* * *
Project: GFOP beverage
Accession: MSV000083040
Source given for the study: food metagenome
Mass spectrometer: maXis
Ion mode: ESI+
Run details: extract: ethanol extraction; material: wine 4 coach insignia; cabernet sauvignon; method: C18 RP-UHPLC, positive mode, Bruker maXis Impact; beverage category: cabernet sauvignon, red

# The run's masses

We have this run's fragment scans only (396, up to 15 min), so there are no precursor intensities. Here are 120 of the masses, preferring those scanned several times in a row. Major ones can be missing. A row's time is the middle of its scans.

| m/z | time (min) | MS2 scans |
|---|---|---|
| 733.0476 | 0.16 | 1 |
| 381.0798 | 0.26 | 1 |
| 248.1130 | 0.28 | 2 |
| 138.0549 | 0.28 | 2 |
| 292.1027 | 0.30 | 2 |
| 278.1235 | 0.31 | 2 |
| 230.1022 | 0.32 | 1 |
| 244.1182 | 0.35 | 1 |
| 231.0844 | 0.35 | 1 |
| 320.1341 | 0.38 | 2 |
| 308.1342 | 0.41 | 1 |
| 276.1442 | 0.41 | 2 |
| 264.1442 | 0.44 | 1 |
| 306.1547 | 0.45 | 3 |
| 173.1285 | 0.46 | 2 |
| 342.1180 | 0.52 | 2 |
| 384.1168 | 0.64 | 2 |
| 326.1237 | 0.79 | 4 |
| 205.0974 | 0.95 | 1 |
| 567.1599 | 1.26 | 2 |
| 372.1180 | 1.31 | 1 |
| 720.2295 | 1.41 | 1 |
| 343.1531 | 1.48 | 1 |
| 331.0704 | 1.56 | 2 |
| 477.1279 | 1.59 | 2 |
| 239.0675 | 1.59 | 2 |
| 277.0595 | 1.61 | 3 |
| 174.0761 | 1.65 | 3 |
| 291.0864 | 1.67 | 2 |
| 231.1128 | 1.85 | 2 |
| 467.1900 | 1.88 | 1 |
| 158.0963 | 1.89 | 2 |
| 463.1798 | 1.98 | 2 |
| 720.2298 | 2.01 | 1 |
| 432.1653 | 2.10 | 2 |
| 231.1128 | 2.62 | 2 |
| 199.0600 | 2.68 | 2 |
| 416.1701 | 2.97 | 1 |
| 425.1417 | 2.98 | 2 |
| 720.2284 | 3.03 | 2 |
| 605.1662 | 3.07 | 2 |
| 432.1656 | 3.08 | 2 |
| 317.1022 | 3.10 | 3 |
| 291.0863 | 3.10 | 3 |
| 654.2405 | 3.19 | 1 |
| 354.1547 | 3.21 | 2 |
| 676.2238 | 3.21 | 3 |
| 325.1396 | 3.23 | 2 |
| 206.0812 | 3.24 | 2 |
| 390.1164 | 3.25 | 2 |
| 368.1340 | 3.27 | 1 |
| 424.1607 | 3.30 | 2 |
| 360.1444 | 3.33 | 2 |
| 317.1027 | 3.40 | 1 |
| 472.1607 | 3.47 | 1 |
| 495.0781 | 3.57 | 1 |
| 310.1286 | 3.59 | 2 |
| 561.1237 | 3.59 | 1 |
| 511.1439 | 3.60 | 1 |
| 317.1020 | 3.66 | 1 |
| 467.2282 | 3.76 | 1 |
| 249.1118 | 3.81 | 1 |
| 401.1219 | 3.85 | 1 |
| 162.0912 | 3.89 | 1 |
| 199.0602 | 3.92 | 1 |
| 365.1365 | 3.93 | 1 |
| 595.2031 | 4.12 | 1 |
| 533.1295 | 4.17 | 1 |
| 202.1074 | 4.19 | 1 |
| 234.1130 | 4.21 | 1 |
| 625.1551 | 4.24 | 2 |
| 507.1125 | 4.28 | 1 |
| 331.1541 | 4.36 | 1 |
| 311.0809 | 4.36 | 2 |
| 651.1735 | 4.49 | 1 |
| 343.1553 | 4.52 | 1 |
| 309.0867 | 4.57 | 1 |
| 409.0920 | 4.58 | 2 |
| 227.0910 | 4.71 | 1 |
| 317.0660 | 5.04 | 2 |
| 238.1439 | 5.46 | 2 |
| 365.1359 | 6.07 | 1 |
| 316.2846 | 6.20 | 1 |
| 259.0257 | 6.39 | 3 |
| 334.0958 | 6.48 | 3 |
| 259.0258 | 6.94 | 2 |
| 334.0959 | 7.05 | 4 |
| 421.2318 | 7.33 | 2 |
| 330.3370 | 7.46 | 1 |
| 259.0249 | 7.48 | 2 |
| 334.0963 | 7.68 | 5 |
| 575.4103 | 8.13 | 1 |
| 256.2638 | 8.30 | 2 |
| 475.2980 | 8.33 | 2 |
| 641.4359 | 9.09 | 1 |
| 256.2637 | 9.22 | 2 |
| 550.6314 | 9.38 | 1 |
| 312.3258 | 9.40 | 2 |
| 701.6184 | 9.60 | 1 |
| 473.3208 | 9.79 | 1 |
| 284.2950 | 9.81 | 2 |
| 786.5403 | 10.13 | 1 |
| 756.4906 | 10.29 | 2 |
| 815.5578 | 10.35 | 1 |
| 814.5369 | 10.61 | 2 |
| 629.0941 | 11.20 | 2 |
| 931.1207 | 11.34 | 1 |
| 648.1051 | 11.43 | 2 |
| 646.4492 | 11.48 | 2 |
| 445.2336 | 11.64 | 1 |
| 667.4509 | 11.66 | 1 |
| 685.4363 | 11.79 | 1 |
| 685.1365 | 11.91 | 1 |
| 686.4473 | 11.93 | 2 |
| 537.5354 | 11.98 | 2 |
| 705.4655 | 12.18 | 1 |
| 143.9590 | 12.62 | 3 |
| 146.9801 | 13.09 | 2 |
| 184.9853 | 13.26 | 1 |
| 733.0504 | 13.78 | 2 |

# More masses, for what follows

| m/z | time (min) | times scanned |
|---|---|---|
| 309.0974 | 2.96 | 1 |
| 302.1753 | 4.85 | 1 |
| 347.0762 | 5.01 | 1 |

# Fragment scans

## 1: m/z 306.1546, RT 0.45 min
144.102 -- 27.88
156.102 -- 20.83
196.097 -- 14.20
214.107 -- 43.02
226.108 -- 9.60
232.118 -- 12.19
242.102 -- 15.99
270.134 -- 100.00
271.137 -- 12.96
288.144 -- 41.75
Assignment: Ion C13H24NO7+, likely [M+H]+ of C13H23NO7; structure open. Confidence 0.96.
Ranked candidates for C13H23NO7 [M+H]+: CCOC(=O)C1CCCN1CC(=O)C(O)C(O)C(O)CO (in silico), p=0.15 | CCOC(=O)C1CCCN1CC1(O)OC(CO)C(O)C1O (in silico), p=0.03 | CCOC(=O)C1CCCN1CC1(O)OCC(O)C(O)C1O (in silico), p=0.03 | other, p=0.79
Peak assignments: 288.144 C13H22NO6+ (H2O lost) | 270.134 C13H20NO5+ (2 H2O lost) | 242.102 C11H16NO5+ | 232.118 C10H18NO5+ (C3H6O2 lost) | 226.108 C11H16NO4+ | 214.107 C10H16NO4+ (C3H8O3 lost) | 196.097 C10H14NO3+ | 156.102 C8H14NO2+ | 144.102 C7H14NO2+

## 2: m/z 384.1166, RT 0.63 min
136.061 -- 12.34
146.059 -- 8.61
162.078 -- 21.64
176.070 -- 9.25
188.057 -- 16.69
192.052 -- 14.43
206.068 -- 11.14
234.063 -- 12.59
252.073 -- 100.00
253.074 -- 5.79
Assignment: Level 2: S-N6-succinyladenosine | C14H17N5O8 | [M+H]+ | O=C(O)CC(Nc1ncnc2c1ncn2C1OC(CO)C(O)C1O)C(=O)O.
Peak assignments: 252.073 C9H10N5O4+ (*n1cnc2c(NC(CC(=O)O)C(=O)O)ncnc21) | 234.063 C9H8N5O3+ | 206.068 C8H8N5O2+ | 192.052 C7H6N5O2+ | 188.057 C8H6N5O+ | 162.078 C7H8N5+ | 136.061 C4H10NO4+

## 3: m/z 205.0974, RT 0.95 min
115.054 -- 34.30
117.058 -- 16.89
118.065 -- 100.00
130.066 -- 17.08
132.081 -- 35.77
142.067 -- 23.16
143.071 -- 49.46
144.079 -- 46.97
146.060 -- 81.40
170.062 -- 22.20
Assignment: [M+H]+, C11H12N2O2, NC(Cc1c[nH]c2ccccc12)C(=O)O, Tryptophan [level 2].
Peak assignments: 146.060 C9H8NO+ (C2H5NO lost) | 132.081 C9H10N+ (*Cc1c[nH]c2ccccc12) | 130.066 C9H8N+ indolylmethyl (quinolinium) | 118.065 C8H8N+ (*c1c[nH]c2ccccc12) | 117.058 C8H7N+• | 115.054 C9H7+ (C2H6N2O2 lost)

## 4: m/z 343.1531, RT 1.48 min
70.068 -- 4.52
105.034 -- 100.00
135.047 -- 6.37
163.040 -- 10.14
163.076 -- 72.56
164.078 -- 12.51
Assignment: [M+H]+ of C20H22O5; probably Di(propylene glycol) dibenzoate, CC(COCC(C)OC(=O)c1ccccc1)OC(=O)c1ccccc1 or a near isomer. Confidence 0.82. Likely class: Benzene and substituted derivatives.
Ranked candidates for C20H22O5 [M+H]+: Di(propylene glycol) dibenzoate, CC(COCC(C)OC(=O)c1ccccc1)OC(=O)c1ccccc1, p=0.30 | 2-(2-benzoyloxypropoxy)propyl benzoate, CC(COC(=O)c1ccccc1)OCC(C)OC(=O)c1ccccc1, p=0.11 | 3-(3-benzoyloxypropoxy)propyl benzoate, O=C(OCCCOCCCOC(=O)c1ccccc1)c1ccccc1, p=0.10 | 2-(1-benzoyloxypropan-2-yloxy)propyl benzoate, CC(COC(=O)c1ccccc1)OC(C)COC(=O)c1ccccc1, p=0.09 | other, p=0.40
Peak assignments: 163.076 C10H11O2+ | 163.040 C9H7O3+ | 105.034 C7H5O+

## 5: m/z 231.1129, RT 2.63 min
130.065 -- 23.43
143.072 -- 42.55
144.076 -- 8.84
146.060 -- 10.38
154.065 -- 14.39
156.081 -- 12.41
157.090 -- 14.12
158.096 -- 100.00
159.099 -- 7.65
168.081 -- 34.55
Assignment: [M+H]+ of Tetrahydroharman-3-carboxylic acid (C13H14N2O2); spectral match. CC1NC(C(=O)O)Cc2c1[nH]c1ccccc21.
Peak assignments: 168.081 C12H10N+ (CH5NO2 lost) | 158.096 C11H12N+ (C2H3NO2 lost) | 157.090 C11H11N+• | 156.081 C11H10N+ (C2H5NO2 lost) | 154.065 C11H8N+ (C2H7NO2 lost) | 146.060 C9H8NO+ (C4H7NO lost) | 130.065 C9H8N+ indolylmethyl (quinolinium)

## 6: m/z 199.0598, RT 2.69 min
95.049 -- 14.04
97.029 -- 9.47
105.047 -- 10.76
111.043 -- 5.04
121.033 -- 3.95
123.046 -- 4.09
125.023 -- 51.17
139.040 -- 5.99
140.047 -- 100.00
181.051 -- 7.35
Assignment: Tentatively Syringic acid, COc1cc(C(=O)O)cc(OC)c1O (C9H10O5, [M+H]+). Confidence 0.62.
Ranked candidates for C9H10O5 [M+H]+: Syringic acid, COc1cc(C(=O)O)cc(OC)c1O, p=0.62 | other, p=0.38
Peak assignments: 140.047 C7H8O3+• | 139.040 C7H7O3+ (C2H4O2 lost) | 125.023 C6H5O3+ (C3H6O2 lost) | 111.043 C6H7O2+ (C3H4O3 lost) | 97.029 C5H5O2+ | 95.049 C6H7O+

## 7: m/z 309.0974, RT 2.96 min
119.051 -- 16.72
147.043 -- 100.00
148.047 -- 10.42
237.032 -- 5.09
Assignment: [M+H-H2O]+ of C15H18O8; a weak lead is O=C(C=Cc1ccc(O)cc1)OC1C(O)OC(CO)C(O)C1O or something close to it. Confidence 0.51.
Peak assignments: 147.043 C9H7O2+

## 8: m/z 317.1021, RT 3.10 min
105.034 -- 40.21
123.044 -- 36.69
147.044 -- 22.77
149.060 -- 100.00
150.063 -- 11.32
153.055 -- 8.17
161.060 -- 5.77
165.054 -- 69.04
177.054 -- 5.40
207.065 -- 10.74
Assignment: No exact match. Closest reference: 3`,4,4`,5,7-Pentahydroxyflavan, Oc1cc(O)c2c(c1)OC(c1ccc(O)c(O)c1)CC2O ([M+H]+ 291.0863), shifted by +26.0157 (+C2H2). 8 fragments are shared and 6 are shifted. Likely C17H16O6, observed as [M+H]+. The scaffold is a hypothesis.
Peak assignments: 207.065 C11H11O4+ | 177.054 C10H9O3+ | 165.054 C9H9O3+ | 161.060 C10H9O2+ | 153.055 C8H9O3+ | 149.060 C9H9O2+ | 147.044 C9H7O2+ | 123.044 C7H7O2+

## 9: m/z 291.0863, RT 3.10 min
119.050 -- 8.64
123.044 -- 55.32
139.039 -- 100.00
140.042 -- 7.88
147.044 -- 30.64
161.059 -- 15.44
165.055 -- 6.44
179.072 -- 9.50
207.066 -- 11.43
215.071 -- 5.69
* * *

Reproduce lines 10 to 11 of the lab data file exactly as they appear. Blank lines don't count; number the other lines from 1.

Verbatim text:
|---|---|---|
| 733.0476 | 0.16 | 1 |